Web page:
After graduation, I was appointed the Head Coach at Kentucky State University. This was Kentucky's "separate but equal" policy to educate Black students. We were a small school and played similar black schools in the area. We had a small stadium and cheerleaders who would admonish us with the usual plea, "We want a touchdown! We want a touchdown!" When the team was finally able to score, the girl students would respond, "We're Satisfied, We're Satisfied" in their sexiest voices. My heart was not really in coaching. The war was over and the papers were filled with the news that Paul Brown was organizing a professional team to play in Cleveland. I called Paul and wanted to try out for the team. Paul told me he would get back to me in the near future. In the meantime, the Montreal Argonauts were trying to sign me to play in the Canadian League. I was just about resigned that I would not hear from Paul and was packing my bags to go to Canada and away from the discrimination still rampant in the United States. Unbeknown to me, Paul was trying to figure a way to circumvent the unwritten code against Black athletes in the new conference. One of Paul's best friends was Paul Hornung, the sportswriter for the Columbus Dispatch. I was on my way to Canada when Paul Hornung called, "Why don't you go to Bowling Green University where the Browns are training and try out for the team "Well," I answered, "I called Paul and he never called me back. Anyway, I'm going to Montreal tomorrow to try out for the Argonauts in the Canadian League." Paul insisted, I really think you should stop in Bowling Green. Hornung was never known to me to be a very insistent person, so I assume that Coach Brown had solved his dilemma in this manner.
I arrived at Bowling Green University about 11:00 the following morning in the middle of their practice. Paul merely said, "Bill, get your uniform from the equipment manager and I will meet you at the other end of the field with the center, two guards and Otto Graham. The center was Mo Scarry who had many years of professional experience. I had developed a technique of watching the center and charging as soon as I saw his hands tighten on the ball. My reaction time was so fast that I was in the backfield before the Quarterback could receive the ball and pivot to start the play. In two hours, I had arrived at the Browns' training camp, practiced and signed my contract. This little ploy with Paul Horning had accomplished Paul's goal to sign me and Marion Motley.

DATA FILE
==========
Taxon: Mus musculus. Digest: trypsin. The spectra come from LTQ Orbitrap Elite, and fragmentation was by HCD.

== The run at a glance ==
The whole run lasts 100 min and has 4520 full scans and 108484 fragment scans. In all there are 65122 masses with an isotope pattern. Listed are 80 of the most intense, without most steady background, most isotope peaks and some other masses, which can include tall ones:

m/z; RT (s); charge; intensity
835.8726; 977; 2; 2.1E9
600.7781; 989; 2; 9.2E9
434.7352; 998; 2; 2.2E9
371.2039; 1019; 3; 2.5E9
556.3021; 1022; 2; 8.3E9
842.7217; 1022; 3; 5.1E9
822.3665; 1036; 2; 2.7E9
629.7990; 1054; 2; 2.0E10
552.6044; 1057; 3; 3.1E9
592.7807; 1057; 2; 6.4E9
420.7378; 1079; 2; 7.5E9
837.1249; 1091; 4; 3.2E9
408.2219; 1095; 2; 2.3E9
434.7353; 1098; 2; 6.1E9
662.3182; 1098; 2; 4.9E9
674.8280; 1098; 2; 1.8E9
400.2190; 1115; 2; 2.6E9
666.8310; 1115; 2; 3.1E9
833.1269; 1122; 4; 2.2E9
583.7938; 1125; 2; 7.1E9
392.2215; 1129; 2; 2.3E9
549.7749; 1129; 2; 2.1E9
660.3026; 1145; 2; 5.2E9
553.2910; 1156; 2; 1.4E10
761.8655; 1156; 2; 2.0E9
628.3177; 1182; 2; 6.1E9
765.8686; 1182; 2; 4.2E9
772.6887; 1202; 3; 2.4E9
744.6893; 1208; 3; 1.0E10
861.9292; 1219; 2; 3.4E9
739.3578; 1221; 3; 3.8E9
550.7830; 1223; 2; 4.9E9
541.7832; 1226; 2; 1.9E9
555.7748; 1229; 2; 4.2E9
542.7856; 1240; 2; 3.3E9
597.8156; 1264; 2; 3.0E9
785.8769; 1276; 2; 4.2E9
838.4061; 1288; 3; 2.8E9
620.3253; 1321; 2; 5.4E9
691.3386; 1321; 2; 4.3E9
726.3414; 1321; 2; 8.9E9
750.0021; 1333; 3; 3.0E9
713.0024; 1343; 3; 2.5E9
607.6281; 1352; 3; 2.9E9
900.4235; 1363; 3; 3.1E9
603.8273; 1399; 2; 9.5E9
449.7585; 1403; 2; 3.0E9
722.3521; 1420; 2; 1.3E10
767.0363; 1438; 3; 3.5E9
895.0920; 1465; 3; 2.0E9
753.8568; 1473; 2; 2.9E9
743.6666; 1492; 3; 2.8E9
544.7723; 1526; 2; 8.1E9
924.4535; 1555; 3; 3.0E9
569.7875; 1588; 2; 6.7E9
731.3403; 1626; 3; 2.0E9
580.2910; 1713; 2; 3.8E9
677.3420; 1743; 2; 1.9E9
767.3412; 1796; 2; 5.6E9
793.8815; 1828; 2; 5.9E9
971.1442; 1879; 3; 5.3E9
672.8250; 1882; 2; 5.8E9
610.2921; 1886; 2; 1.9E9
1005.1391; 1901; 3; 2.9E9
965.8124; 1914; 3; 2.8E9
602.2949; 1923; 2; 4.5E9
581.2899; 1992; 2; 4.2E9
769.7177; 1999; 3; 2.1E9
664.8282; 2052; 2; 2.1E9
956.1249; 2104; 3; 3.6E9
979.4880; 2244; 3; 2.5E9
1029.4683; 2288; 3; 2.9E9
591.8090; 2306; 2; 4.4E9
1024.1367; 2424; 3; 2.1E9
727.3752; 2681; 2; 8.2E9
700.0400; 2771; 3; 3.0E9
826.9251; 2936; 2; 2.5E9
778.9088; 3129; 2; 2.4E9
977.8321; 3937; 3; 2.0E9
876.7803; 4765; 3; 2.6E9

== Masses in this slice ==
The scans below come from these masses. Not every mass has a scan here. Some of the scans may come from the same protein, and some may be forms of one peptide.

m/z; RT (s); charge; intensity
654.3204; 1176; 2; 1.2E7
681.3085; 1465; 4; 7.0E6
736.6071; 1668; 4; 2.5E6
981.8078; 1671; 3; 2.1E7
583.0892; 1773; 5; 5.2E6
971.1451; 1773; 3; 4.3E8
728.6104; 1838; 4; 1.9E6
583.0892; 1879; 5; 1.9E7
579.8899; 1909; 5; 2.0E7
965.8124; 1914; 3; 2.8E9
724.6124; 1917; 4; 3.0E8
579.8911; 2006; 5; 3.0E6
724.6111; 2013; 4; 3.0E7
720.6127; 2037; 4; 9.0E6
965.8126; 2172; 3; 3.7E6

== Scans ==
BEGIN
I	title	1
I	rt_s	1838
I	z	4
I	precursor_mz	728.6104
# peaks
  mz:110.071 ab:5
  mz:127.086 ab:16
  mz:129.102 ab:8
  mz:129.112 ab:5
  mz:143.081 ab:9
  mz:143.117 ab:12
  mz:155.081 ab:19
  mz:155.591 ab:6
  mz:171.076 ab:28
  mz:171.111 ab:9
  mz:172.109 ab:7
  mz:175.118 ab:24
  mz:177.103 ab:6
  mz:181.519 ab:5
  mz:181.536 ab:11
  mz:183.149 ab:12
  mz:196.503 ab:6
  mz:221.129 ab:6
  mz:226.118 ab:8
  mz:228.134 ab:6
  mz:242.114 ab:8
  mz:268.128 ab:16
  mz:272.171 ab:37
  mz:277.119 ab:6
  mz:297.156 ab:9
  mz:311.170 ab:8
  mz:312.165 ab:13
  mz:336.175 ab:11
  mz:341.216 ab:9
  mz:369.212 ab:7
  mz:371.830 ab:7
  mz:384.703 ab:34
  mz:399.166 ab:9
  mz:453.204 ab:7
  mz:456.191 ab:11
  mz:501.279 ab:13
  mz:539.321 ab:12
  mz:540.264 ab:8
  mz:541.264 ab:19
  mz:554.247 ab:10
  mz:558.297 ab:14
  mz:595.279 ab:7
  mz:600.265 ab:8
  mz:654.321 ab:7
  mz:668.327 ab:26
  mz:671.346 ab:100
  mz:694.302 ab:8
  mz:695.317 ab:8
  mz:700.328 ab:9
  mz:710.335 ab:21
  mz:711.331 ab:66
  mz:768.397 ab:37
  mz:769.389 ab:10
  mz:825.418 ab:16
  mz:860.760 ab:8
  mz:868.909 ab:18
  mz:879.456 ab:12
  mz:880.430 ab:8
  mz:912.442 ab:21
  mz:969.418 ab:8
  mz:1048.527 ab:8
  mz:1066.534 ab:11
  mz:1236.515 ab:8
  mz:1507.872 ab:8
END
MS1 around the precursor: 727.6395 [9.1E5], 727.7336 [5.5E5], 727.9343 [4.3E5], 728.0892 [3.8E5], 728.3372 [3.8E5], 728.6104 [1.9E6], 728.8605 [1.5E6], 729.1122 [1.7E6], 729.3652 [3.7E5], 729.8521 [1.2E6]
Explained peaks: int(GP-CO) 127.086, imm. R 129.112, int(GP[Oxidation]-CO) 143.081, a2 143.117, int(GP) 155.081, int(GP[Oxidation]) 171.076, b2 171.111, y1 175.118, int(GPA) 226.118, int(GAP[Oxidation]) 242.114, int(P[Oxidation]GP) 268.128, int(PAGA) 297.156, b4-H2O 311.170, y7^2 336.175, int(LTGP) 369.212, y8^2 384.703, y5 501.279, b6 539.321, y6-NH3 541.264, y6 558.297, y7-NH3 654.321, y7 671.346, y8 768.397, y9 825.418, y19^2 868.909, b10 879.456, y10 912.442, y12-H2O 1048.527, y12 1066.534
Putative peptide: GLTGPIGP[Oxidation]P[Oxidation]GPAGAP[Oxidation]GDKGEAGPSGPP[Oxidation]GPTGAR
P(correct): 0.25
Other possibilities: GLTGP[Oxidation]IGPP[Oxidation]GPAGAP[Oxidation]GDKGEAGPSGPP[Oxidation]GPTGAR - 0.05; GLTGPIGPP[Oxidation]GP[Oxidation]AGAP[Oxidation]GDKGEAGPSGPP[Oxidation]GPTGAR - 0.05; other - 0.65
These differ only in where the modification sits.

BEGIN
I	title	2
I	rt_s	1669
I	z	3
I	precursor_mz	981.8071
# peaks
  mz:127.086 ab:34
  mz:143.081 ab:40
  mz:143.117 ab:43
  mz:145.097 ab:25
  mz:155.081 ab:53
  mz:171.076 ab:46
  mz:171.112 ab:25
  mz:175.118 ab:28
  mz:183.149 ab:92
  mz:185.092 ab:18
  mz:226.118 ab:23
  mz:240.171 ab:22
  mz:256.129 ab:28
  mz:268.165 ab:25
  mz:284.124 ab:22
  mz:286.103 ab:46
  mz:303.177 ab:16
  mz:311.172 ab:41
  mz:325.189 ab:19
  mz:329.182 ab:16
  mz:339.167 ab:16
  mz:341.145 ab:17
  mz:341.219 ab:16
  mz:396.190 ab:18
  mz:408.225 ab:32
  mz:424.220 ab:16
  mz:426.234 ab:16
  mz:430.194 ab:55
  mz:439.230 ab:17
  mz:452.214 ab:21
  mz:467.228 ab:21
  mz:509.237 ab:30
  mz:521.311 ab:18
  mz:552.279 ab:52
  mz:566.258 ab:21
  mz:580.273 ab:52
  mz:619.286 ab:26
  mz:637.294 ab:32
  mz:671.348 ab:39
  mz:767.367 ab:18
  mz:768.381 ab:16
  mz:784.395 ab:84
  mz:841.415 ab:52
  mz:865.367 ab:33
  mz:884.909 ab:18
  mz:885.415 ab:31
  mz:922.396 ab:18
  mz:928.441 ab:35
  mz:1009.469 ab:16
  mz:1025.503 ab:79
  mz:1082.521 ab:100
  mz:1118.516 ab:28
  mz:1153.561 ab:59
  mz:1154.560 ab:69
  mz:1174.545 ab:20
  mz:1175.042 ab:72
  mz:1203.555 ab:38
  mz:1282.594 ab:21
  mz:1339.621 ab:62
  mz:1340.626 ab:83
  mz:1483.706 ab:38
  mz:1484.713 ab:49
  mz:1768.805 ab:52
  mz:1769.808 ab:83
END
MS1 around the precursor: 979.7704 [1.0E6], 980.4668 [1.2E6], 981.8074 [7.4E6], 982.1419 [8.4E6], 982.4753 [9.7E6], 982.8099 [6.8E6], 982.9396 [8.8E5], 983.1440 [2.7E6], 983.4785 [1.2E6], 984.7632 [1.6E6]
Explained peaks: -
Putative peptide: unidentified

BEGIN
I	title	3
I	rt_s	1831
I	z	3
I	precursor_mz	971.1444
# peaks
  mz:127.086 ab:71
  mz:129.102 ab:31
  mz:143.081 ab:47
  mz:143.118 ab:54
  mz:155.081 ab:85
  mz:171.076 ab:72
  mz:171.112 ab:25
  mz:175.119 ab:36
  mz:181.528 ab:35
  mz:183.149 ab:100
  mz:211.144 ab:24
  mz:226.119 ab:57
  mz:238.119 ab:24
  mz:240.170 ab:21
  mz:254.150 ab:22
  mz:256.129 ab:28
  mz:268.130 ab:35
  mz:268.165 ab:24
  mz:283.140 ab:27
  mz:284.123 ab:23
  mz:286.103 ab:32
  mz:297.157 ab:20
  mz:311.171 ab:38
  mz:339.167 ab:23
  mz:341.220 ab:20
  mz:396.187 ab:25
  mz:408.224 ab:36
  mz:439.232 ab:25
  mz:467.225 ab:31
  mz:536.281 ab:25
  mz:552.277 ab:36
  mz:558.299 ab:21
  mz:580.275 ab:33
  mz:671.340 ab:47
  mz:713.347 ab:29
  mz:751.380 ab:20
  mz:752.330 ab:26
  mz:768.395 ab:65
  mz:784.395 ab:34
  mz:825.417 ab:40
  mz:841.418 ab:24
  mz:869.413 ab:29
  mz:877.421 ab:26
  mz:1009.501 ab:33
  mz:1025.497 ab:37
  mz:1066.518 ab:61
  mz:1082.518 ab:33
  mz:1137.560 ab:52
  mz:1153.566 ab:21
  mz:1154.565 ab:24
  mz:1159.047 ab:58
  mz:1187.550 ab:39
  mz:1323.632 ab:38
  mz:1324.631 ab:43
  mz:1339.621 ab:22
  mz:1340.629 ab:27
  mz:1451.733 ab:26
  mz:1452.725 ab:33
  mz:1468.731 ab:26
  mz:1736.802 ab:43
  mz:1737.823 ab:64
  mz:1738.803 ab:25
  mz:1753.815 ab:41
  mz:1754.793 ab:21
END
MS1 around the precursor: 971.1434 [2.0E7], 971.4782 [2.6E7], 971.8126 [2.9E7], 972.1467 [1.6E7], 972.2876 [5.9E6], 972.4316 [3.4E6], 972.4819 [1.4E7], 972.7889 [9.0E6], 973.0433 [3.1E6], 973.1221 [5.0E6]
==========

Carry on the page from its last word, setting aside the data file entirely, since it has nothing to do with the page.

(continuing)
The Cleveland Browns were a formidable team for ten years, the last five in the National Football League after the merger with the Al American League. Our Ohio State 1942 team was the nucleus of this team. During my pro career of eight years we were the champions or contenders for the championship every year. After an appropriate number of years, I was inducted into the Professional Football Hall of Fame. Shortly thereafter, I was also inducted into the Intercollegiate Hall of Fame. Very few players have been so honored.
The same discrimination that I had had in high school and college was still present in the professional leagues. Oftentimes, Marion and I had to stay with friends in the Southern cities when we played in the All American League. After a lifetime of slanted social overtones of racial bias, the acceptance of black people into the social fabric of our country was beginning. This first acceptance was through Paul Brown's unwavering attitude that the best players should play on his team regardless of any other factors. Marion Motley and I led the way for Jackie Robinson and Kenny Washington from UCLA to be given the opportunity to participate in professional athletics. I always maintained my self respect without surrendering to the injustices I felt so often in high schools, at the Penn Relays in Philadelphia, or in the early years of professional football. We had led the way and had broken the barriers against Black athletes in America. I felt that I had made the right choices and I was truly able to lead the way and help my people.